Connectivity is multifaceted. It may be tangible - water moves downhill or over floodplains, or more subtle - terrestrial organic matter is incorporated into aquatic food webs. Animals and people naturally gravitate to freshwaters, thus providing additional dispersal vectors that can carry propagules to isolated sites. Connectivity may be passive or active and occurs across scales from the local to the global. Freshwater scientists recognise the fundamental role of connectivity in key paradigms such as the river continuum and flood pulse concepts. Land-water connectivity is also the founding principle behind catchment management. However, in reality, a long tradition of focusing on individual stressors, sites, taxonomic groups or habitats, has led to a highly disjointed view of the most intrinsically interconnected resource on the planet. While the need for an integrated approach to water management is universally acknowledged, an understanding of this most fundamental part of the infrastructure of freshwaters is lacking. This is a serious obstacle to meeting critical societal challenges, namely the maintenance of environmental sustainability in the face of multiplying human-induced stresses. Without a more integrated view of the freshwater landscape we struggle to answer basic questions. These include (i) how do organisms, nutrients and energy move naturally within and between landscapes? (ii) how is this basic template altered by different stressors, singly or in combination? (iii) how has widespread alteration of land cover and of the basic infrastructure of freshwaters that largely drives connectivity, redistributed pressures and modified their effects? (iv) how should reductions in stressors and changes to connectivity, that are now widely implemented, be prioritised when seeking to restore biodiversity and ecosystem function?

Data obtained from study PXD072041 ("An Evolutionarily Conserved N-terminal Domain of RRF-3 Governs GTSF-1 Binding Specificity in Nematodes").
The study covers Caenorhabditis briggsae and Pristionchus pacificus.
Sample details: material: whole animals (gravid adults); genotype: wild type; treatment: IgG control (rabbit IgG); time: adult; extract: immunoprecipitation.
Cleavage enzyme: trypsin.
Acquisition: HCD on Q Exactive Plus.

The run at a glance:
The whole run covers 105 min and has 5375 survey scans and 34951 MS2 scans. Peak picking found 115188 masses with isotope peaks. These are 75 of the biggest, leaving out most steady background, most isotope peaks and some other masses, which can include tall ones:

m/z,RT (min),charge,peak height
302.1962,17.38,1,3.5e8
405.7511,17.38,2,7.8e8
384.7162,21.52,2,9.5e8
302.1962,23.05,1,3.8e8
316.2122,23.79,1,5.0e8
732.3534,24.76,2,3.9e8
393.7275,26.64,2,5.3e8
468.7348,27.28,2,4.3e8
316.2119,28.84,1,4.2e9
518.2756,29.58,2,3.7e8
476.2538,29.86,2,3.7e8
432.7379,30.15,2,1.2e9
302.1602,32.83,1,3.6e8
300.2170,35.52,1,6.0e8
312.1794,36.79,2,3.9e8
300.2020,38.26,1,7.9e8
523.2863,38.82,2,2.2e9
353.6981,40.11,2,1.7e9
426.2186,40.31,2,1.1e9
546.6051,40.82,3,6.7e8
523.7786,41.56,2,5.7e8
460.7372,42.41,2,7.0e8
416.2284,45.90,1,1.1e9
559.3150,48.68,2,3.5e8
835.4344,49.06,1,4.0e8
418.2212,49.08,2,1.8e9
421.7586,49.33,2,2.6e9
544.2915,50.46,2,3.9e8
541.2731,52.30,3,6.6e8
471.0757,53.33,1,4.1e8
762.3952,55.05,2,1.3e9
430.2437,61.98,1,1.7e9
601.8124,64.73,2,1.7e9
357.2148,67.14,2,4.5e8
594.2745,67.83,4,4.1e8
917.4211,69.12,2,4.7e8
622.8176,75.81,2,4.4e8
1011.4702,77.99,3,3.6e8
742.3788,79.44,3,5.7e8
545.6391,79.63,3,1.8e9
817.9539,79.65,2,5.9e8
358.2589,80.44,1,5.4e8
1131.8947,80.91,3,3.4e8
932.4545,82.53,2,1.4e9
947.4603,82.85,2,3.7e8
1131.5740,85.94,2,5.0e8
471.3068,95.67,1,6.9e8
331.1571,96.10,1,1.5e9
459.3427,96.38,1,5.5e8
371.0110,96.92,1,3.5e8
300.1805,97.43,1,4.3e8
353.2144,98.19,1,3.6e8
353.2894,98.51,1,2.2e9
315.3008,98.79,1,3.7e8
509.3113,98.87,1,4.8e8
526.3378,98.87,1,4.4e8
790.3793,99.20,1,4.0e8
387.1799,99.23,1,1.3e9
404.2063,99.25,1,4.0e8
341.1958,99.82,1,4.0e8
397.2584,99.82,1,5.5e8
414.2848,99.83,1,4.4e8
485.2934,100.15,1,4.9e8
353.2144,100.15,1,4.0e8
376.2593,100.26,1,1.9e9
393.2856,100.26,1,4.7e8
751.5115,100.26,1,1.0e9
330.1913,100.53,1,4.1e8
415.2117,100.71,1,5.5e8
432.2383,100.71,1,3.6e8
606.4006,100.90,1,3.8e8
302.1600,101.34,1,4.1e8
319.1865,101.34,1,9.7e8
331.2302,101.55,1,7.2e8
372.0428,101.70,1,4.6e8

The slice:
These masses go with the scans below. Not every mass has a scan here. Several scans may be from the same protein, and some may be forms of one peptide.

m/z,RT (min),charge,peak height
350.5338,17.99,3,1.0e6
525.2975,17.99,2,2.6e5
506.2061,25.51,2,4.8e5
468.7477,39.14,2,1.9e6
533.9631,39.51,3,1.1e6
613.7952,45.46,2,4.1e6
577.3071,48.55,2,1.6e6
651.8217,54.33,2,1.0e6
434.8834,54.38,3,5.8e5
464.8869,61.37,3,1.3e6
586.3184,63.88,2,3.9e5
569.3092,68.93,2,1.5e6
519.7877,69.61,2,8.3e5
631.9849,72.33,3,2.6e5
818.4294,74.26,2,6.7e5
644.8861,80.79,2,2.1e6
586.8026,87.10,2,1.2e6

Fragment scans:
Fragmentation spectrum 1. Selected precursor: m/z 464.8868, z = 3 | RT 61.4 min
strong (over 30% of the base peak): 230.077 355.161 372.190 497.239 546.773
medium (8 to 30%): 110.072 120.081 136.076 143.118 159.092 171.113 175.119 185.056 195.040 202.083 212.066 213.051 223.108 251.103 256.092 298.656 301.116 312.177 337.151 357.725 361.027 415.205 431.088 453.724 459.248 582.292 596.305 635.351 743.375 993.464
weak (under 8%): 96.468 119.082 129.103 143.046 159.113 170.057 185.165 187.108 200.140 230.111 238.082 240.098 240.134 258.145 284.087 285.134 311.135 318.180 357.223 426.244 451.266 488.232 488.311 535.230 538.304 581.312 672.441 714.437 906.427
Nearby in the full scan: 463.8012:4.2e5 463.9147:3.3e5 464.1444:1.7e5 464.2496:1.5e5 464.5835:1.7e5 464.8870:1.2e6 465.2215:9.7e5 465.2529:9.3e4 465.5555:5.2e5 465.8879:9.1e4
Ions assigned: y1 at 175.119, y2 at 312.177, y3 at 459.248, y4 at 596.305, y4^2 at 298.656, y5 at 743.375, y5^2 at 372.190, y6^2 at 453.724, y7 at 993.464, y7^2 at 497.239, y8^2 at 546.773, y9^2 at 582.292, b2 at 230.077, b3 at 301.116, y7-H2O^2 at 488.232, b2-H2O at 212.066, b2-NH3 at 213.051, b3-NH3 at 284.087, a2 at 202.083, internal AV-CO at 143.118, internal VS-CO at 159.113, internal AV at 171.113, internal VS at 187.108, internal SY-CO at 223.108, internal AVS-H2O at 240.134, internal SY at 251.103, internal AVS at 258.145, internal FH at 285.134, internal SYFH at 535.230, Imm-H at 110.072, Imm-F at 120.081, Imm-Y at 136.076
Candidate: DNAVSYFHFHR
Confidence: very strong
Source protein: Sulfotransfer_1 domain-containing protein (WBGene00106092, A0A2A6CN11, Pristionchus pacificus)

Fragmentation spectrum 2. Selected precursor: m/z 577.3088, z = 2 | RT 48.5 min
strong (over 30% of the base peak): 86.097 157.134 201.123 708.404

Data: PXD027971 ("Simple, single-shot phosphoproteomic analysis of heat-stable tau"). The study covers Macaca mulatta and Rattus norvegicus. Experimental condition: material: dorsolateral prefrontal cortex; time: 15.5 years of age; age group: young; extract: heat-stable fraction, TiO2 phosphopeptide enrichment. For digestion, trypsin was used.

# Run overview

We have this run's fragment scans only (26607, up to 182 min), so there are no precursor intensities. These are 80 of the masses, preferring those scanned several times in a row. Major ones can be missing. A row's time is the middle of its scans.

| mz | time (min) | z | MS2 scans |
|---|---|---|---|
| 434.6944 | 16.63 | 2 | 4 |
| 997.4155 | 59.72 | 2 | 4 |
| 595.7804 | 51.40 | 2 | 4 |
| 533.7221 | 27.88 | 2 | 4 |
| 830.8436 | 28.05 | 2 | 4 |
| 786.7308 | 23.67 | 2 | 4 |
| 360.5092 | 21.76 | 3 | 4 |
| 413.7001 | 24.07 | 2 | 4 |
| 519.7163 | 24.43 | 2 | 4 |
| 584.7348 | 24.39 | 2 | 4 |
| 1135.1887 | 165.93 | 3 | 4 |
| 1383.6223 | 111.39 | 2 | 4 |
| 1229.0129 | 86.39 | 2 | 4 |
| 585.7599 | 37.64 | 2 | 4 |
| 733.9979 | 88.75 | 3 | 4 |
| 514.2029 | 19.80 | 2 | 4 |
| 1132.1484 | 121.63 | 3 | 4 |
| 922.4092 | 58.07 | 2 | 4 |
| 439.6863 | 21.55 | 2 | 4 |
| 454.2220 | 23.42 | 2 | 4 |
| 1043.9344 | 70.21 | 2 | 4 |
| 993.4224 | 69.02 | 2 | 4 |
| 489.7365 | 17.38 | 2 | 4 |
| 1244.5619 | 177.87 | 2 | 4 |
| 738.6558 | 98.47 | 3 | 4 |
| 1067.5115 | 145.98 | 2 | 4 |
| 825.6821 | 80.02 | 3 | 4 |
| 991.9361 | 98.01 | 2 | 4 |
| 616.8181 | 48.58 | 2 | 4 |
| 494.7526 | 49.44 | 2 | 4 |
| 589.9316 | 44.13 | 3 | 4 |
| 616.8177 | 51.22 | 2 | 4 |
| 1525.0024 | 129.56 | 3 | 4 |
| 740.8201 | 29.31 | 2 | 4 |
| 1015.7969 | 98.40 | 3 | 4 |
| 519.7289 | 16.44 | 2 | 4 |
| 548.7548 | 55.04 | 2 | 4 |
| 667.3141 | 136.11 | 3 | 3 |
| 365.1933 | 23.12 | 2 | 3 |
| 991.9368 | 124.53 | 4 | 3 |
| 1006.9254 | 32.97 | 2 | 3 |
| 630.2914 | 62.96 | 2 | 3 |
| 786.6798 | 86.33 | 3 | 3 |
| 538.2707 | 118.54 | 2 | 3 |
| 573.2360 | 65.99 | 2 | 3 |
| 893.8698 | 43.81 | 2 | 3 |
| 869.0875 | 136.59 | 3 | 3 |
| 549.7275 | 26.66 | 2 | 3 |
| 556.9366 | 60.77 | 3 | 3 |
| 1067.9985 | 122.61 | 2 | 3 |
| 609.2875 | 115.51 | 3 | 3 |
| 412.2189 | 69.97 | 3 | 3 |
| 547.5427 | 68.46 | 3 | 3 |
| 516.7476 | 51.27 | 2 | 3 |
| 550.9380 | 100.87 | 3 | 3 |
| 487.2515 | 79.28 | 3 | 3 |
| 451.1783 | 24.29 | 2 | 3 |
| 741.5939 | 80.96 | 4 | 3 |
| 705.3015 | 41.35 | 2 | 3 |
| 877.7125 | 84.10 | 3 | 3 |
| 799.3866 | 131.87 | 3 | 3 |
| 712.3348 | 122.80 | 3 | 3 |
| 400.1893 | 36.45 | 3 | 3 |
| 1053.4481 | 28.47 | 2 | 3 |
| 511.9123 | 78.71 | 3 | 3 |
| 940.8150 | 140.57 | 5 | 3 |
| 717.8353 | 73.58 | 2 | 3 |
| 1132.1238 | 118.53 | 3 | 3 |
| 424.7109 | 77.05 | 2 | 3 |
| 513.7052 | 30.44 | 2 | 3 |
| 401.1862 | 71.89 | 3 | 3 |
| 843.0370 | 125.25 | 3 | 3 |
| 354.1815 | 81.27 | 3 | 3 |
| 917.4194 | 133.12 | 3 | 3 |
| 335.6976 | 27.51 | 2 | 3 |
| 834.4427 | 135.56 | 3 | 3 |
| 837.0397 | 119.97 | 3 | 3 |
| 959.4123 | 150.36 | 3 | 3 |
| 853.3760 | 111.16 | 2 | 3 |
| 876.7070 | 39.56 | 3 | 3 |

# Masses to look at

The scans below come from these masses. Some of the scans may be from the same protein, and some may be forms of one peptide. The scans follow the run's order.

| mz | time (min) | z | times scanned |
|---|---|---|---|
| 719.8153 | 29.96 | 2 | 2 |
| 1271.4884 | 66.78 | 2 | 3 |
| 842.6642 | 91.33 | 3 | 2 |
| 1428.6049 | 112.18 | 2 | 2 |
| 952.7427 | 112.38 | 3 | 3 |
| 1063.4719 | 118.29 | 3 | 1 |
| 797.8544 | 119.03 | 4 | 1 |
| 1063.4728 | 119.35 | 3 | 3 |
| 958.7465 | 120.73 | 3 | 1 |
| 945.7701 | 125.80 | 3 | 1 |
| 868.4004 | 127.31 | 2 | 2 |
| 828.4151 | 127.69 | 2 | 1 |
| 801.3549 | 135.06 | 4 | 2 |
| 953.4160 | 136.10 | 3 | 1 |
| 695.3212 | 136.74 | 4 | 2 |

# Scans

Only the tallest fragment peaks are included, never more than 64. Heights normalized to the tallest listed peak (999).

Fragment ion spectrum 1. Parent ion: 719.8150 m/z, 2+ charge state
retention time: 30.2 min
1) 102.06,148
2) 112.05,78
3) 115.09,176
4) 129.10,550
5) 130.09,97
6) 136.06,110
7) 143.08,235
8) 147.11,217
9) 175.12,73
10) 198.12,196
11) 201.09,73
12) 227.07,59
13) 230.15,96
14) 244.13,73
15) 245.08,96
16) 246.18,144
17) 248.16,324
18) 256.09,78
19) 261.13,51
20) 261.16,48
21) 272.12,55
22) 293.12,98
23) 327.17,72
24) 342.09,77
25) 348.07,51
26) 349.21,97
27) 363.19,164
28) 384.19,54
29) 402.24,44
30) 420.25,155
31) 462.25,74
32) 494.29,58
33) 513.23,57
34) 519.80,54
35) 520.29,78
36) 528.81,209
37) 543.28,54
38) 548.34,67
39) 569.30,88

Our primary aims are to (1) determine how hydrological, spatial and biological connectivity impact on freshwater ecosystem structure and function in contrasting landscape types, and (2) use this understanding to forecast how freshwaters nationally will respond to (i) multiple, interacting pressures and (ii) management actions designed to reduce pressures and/or alter connectivity. We will achieve these aims by working at different spatial (landscape vs national) and temporal (sub-annual to decadal vs centennial) scales and using a combination of complementary well established and more novel molecular and stable isotope techniques. We will combine existing data sources (e.g. archived sediment cores, biological surveys and the millions of records held in national databases) with targeted sampling to maximise cost effectiveness and achieve a cross habitat and ecosystem wide reach.